Stock markets posted their worst September in more than a decade. Although September has been the scene of significant dates where global financial markets have suffered significant losses, such as the September 15, 2008 bankruptcy of Lehman Bruce, October tells him: “Go away, I’m going here.” The panic of 1907 – in which John Pierpont Morgan rallied America’s most powerful traders and saved the financial system (the Fed did not yet exist) – as well as the stock market’s black Monday, Tuesday and Thursday in 1929, which began Marked the Great Depression, it happened in October. As if that wasn’t enough, ‘Great. Crack 1987 – Also in October. In this regard, many market participants are psychologically convinced that there is an ‘October effect’, despite the fact that there is no statistical evidence to confirm that equity markets have suffered this month.
Despite the above, we are here a few days after the start of the month and the stock markets have suffered a series of declines, the dollar has strengthened and the volatility in general has increased significantly. One of the most widely used indicators by market participants is the VIX – which reflects the volatility of the S&P 500 stock index, which has risen 30% since mid-September. Could this be the ‘curse of October’? Personally, I don’t believe in these phenomena beyond the fact that in a few moments they become self-fulfilling prophecies. In spite of the above, I consider that the beginning of the last quarter of the year indicates some problems of self-assessment of companies and investment funds and even at the personal level, which in some years Can destabilize financial markets, that is, I think it does not happen every October, but only in a few years.
In that sense, there is no doubt that this year has been extraordinary, as it was last. Outbreak of 2020 with a major recession and 2021, the year of recovery. Earlier this year, there was little sign of how fast the recovery could go. Although most countries implemented extraordinary financial and financial stimulus in 2020, various forms of Covid 19 continued to grow with increasingly contagious disease and vaccine administration had just begun, developed in record time, with a very long trial period. ۔ With great inequality around the possibility of their application. However, the reopening of the economy, especially the activities that were most affected, went far beyond the estimates of institutions, governments, companies and individuals.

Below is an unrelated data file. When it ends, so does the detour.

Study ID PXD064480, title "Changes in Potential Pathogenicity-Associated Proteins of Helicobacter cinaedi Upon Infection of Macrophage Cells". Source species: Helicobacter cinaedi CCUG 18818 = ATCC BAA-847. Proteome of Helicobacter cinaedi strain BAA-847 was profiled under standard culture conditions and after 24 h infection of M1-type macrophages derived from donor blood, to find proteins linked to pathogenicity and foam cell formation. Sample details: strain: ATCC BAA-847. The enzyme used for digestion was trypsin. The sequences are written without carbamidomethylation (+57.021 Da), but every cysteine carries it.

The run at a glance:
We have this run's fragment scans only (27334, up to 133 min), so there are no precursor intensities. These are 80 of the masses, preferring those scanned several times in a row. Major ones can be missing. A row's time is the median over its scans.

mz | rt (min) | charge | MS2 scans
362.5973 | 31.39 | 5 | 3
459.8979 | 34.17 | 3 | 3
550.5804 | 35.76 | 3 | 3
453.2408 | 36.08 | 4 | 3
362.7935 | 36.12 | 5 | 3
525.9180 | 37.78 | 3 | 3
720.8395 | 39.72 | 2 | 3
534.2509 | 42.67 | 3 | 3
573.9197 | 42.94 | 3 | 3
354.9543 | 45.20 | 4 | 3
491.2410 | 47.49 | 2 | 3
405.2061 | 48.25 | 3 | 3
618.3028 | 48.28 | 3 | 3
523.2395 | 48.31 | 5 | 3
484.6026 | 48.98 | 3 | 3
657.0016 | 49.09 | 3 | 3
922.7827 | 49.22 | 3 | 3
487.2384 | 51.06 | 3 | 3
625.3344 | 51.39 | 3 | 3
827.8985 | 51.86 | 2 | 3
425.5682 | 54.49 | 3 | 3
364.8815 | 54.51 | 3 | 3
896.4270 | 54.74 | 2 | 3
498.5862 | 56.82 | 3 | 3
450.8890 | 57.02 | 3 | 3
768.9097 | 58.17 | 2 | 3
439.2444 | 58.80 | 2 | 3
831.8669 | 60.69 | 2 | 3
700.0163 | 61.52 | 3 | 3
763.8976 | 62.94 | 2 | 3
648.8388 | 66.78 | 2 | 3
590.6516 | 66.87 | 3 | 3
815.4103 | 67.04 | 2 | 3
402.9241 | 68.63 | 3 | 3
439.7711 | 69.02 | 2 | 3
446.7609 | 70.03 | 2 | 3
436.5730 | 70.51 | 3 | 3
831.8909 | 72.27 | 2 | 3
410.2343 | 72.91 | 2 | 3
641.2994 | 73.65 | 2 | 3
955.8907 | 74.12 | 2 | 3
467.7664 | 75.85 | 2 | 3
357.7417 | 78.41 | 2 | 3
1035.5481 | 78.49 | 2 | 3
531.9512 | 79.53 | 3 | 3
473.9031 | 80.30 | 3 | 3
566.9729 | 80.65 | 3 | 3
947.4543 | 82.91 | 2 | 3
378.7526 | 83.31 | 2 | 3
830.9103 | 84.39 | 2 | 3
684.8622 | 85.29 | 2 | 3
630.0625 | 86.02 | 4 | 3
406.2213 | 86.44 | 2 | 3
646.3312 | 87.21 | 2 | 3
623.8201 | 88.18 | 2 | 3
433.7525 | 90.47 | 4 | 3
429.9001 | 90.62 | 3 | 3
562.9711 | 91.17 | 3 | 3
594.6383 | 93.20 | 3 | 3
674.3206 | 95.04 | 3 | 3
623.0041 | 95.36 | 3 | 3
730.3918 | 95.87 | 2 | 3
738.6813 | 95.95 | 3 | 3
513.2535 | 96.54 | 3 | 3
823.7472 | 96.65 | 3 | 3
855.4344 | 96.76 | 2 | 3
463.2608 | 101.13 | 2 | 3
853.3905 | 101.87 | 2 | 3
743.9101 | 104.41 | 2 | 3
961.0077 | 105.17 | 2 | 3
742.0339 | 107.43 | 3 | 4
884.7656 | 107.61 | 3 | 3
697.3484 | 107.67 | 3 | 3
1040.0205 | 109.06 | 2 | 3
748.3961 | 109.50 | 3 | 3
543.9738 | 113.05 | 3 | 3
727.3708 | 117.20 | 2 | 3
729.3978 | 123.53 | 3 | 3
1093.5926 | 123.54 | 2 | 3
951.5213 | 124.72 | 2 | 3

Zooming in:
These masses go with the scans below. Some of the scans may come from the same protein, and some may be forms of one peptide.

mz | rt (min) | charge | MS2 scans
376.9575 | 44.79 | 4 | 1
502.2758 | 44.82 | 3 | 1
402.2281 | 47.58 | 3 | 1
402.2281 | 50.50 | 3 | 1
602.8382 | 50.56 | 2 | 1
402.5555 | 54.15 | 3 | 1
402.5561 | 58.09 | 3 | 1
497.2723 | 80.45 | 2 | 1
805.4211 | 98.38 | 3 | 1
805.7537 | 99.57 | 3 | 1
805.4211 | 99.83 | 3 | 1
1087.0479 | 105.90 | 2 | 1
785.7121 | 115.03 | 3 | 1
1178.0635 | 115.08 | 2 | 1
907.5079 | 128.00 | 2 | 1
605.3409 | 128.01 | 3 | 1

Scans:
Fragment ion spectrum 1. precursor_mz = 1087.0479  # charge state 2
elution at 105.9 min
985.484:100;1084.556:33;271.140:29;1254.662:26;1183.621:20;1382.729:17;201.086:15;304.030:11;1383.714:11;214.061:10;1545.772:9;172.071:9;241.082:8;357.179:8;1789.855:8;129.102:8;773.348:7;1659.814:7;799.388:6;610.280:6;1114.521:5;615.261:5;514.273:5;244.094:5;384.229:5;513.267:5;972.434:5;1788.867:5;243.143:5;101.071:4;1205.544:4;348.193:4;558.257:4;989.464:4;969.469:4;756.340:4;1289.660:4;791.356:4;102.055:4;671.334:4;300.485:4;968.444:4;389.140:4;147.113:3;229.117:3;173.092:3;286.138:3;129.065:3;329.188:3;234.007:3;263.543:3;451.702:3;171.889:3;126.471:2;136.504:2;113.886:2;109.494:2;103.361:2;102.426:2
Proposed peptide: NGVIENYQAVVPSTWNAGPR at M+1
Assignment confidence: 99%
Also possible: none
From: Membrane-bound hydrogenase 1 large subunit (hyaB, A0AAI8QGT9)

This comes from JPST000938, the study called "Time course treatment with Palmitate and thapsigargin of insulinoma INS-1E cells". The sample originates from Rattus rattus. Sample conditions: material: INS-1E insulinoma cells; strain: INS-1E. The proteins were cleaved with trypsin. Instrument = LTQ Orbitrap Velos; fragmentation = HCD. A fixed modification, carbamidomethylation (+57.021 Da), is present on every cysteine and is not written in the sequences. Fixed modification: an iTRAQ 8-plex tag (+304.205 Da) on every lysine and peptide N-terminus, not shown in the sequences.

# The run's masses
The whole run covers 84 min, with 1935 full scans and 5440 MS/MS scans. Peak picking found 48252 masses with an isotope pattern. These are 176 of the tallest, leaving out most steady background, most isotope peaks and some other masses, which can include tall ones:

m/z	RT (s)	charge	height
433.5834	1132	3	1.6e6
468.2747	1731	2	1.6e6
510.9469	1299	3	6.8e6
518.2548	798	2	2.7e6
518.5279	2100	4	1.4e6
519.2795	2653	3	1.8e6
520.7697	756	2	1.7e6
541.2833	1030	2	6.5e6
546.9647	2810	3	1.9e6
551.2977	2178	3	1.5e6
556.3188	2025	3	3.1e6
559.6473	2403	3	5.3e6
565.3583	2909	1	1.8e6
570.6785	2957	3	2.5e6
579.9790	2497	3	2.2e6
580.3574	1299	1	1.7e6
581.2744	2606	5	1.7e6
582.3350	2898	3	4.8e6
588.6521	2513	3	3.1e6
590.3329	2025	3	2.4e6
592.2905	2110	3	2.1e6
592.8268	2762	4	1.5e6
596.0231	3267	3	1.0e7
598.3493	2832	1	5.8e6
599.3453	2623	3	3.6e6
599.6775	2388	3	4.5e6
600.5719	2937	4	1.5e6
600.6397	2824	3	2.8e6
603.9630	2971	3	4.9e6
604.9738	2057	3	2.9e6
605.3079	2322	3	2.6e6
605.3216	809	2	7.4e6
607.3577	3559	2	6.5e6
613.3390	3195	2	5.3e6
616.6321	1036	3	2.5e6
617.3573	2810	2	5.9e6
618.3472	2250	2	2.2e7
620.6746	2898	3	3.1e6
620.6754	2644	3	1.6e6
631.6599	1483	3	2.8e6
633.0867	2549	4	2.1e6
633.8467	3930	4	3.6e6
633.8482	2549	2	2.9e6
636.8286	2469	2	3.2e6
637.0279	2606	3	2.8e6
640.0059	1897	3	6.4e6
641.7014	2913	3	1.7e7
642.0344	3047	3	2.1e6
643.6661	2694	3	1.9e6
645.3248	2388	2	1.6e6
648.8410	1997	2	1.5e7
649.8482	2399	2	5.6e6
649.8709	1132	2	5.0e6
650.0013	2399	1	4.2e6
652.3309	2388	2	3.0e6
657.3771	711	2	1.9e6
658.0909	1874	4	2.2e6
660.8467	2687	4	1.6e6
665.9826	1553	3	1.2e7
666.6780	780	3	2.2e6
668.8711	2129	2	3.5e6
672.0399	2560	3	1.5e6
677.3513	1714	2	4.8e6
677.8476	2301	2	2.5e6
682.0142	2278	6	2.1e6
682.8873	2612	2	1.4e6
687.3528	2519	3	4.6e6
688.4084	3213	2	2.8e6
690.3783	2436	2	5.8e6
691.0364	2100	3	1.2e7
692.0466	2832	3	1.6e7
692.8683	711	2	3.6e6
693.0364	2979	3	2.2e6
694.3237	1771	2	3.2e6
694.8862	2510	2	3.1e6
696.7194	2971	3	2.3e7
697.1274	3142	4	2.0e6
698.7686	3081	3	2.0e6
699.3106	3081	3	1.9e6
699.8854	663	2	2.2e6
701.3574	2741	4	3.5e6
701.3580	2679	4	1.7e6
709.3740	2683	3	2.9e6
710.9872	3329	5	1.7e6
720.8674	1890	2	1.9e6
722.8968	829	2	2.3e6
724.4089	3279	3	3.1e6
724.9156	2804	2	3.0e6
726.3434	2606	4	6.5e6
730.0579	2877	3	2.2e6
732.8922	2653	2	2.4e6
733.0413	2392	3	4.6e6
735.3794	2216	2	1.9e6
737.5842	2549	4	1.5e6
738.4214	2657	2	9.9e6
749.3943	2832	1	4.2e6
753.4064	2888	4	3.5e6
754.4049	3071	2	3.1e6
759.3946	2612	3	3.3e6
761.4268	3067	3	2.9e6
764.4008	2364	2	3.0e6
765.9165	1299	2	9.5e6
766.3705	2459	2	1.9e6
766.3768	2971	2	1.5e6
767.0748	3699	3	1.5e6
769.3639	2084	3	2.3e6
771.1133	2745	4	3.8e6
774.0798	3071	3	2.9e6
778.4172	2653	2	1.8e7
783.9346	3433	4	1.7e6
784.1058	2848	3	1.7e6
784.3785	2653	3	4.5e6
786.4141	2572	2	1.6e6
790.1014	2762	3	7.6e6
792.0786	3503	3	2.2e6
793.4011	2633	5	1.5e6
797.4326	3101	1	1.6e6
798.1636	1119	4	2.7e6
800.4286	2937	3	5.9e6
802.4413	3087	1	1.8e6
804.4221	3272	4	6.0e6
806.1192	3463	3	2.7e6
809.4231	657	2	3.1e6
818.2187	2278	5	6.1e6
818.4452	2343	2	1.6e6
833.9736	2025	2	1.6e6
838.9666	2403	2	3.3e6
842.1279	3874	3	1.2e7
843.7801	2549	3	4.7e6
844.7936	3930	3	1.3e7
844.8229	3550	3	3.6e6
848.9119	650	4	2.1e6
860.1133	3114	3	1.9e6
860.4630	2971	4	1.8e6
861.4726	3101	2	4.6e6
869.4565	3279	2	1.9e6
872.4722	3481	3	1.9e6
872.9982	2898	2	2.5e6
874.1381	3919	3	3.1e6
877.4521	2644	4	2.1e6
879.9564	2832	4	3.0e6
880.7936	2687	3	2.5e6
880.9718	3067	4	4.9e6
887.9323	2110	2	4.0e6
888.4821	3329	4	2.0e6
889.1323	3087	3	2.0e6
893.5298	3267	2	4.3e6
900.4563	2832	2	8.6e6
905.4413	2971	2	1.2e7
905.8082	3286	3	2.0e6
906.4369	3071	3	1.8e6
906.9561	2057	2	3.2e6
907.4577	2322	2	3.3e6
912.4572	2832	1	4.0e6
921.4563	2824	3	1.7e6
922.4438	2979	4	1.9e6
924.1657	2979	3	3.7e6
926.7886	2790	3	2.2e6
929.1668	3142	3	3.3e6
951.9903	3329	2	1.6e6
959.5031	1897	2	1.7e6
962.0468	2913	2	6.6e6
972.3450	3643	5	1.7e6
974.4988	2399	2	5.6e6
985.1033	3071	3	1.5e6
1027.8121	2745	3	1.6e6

This led to global growth, but as a result, there was a shock to demand, which was not ready to meet supply. Thus, poor planning which led to the epidemic itself, as well as changes in consumption habits and disruption in the supply chain created a vicious circle from which we could not escape and the most obvious result of which was a significant rise in inflation. Is worldwide. The reaction of the central banks, whether only at the level of conversion or monetary policy stance, has not stopped. Another consequence of supply chain disruptions is the temporary slowdown in economic activity.
On the other hand, the significant changes we have seen in such a short period of time have created problems for companies whose balance sheets cannot be changed by the same dynamics of change itself, which creates imbalances, such as Evergrand Real. The issue of the state is China, the severity of which could become a military threat. As if that weren’t enough, geopolitical risks never diminish, like the pointless debate over the ‘debt limit’ in the United States. The bad thing is that these days all these phenomena are happening at the same time.
do not have. Halloween Among the markets, the effects of the economic reopening are fading, there are barriers that stimulate growth and accelerate inflation, leading to less global financial easing, geographically. Political conflicts that promote vicious circles and create imbalances in companies and governments can lead to other problems. We are in a very difficult global environment. It is important that those who design and implement economic policy take it into account, so that at least they do not contribute to more challenges. Despite the above, I do not see it as the beginning of another crisis, but as a ‘stop on the road’, on the path to global development.
The author is the chief economist for Latin America at Barclays Bank, chairman of the IMF’s National Committee for Economic Studies, and a member of the Mexican Economy’s Dating Cycles Committee.
The views expressed in this column are personal.